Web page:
Q: Is the Labor Certification part of the H-1B? What type of a Visa is that?
A: It’s to help the person get a Green Card. So, there are subcategories for the Green Card, but ultimately it is to get an Immigrant Visa, whereas the H-1B is a non-immigrant visa.
These are terms that are often used interchangeably.
Under the H-1B Visa process there is an application called the Labor Condition Application, and that is something that basically guides the company to know when and where they can hire the individual and what their salary requirements are for the 3-year H-1B period. Whereas the PERM Labor Certification process is designed to allow the employer to sponsor the person for a permanent visa or immigrant visa, so that they can basically employ the person with no restriction.
And, that’s a very valuable tool because something we haven’t mentioned so far is when you’re hired in a nonimmigrant classification, as a general rule, you are restricted to that employer, you are restricted to the position you are sponsored under, etc.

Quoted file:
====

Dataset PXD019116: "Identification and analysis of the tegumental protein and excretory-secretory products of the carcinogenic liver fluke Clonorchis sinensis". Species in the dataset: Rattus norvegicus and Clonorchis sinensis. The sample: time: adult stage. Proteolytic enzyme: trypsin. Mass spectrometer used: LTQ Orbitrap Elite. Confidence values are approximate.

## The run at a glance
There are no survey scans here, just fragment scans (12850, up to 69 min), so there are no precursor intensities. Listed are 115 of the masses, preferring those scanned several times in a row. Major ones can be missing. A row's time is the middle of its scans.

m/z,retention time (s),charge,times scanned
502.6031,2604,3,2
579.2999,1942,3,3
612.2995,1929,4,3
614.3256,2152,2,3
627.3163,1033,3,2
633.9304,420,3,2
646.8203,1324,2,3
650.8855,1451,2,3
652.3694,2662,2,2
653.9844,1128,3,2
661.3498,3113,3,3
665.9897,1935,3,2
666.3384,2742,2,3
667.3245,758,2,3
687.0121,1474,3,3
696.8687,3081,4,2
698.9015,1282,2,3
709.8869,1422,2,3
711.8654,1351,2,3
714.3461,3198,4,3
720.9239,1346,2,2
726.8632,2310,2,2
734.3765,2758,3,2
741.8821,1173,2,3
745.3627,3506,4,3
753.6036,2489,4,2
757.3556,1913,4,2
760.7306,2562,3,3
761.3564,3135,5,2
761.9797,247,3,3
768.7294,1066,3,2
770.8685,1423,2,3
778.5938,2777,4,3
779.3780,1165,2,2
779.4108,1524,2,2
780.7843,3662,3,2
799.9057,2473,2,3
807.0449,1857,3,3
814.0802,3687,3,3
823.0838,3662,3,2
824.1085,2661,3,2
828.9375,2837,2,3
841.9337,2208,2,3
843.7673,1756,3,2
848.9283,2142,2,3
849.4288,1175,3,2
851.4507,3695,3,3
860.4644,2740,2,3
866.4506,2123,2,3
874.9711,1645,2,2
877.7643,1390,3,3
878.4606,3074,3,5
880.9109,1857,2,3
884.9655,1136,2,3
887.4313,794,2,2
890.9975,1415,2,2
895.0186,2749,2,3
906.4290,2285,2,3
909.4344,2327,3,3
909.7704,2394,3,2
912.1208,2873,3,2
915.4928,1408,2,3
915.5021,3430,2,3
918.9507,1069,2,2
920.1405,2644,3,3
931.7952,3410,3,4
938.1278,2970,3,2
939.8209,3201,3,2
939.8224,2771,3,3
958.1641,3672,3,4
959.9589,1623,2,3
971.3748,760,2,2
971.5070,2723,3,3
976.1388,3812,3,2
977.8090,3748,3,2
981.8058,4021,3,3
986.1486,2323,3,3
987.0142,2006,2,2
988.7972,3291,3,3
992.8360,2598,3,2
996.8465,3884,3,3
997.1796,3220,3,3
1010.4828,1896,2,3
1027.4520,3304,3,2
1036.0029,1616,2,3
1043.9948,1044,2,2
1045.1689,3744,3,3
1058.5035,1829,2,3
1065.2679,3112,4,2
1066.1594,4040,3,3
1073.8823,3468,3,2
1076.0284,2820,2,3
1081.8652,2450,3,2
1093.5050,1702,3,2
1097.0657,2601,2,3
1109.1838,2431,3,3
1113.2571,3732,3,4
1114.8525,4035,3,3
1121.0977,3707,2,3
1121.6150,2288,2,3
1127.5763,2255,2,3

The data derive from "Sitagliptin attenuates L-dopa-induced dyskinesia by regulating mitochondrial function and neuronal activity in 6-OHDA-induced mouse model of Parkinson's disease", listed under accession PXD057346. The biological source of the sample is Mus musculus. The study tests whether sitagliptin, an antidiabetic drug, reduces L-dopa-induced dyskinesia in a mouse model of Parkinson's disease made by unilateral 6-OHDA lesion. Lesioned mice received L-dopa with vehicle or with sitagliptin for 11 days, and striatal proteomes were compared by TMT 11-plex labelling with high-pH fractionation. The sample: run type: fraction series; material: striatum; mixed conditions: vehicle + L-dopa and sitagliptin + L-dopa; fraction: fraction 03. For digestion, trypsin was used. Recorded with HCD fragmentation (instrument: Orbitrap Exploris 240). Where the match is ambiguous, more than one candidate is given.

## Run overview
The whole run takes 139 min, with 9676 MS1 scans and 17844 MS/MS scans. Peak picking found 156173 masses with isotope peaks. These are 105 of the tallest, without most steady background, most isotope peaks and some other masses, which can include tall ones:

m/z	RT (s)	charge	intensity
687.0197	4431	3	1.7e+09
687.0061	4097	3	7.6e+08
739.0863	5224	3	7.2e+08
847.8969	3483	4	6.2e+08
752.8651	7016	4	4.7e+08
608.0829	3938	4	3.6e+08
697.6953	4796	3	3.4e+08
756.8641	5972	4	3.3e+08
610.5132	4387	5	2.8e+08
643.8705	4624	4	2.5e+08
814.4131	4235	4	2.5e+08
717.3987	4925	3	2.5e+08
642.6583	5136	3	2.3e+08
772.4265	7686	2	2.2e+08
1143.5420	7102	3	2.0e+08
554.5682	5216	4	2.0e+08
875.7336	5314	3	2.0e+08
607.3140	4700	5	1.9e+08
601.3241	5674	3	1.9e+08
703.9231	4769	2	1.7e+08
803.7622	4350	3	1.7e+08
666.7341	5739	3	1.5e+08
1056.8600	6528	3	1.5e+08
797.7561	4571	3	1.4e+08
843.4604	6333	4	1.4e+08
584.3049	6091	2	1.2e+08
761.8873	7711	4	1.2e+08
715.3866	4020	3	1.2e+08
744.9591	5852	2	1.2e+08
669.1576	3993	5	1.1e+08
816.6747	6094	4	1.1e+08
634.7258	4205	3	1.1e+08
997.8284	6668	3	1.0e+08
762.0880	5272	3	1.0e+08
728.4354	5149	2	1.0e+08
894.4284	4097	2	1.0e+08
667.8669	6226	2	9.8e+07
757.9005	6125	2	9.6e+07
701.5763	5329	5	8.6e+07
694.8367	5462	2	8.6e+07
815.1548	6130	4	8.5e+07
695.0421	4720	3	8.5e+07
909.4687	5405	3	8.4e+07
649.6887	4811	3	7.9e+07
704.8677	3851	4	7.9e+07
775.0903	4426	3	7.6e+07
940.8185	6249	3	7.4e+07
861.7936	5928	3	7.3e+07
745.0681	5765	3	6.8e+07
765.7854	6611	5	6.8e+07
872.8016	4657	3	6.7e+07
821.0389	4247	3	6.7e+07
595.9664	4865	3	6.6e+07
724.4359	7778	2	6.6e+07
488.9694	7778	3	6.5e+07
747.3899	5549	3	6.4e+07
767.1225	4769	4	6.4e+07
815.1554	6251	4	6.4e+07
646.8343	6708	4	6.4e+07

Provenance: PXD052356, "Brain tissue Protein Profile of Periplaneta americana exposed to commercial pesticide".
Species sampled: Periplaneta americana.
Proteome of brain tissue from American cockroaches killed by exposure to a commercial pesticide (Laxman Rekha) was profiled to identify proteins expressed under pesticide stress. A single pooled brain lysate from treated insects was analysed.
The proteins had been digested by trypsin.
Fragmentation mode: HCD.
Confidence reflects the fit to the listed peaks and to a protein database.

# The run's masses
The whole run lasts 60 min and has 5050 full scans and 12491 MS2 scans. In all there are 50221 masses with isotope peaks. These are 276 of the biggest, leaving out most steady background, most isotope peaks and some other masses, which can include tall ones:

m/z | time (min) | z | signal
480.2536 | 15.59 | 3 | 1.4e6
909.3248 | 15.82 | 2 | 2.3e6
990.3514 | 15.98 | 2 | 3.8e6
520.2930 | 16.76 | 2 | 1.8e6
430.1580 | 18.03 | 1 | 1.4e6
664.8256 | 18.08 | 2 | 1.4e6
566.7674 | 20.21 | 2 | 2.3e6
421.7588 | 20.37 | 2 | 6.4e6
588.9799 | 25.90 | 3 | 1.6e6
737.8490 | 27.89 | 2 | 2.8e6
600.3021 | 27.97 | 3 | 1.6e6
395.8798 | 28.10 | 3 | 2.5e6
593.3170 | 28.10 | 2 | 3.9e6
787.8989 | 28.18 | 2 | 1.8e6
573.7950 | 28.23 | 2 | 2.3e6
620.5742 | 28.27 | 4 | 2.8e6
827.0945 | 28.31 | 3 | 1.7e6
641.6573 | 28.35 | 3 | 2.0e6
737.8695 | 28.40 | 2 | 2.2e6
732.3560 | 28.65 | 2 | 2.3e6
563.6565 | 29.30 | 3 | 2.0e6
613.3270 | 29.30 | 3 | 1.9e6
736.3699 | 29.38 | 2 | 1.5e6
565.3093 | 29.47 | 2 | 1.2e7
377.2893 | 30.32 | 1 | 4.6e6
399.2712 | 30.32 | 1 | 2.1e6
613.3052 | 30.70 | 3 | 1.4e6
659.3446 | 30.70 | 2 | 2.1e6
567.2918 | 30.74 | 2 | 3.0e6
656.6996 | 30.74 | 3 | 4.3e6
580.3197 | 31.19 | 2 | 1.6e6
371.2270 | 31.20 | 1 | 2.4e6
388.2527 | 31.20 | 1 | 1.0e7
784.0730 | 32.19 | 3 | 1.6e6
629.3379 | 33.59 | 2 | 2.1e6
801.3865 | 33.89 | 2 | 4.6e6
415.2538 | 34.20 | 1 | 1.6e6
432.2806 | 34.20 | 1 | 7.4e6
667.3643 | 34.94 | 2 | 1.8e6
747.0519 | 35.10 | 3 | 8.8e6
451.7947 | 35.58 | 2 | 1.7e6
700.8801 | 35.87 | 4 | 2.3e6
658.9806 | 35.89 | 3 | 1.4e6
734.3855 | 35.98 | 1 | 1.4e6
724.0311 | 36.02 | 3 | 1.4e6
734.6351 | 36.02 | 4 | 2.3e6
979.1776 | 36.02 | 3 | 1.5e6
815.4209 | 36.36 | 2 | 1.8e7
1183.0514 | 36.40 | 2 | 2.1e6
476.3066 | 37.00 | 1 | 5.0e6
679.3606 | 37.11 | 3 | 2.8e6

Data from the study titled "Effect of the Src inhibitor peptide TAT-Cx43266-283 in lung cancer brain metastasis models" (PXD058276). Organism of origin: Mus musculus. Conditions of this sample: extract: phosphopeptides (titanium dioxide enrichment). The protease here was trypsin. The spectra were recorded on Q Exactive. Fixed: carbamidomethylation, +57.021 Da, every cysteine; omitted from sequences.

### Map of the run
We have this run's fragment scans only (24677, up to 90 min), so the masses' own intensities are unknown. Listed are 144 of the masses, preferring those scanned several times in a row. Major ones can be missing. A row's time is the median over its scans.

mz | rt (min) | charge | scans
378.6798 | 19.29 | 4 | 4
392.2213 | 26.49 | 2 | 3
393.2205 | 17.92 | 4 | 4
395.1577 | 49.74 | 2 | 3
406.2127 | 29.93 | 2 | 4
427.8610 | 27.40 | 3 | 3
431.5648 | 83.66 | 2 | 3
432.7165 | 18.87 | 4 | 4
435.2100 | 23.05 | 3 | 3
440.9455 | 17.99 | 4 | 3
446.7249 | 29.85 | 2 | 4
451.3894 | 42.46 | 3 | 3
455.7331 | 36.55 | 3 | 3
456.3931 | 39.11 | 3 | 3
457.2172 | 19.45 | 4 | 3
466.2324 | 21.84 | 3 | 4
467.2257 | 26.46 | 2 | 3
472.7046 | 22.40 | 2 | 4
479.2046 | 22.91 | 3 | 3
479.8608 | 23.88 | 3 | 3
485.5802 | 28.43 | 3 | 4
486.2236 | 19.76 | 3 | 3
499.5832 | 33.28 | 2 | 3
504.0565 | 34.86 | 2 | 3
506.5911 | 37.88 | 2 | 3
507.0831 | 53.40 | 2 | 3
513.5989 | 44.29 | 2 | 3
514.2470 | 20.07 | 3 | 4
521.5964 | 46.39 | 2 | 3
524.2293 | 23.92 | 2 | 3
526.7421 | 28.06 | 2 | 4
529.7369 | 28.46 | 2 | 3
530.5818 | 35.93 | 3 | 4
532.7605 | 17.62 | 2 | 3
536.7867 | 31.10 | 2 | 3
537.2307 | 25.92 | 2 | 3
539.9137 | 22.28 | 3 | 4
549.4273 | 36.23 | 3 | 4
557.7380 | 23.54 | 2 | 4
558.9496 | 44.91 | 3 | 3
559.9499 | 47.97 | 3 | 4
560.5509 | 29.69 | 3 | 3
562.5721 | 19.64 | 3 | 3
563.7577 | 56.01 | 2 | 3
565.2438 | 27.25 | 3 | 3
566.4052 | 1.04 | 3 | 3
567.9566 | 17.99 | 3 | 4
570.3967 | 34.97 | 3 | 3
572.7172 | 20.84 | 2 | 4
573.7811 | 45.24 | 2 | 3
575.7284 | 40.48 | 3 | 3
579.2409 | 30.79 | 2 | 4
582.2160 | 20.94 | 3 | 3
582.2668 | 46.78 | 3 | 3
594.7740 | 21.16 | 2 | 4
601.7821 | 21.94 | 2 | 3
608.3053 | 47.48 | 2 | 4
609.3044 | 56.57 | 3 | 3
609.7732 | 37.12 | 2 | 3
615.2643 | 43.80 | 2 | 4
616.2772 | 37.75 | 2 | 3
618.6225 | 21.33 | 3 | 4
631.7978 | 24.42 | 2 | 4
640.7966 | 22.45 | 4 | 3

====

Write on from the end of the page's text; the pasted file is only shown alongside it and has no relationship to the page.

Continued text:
Whereas, in the green card scenario, you are sponsored by a specific company for a specific position, but after a reasonable amount of time, you are not required to remain in that position. The employer can promote you, you can move around to different parts of the U.S. or even different parts of the world, in some circumstances without any of the restrictions that you would have under a nonimmigrant visa category.
But the Labor Certification process is a much longer process than for the H-1B because you are undertaking essentially 3 stages:
The employer is proving that there is no one able, willing or qualified to do the job by advertising the position and then filing the application with the Department of Labor.
If that is certified, then the employer is for the first time going to USCIS to file an I-140 petition, (this is the green card petition).
If that finishes, then, depending on where the person falls under the Visa Bulletin, which is the monthly quota system, then they can go and apply for the actual green card, whether it’s through the process called “Adjustment of Status” in the United States, or Immigrant Visa process in their home country, or wherever they are residing at the time.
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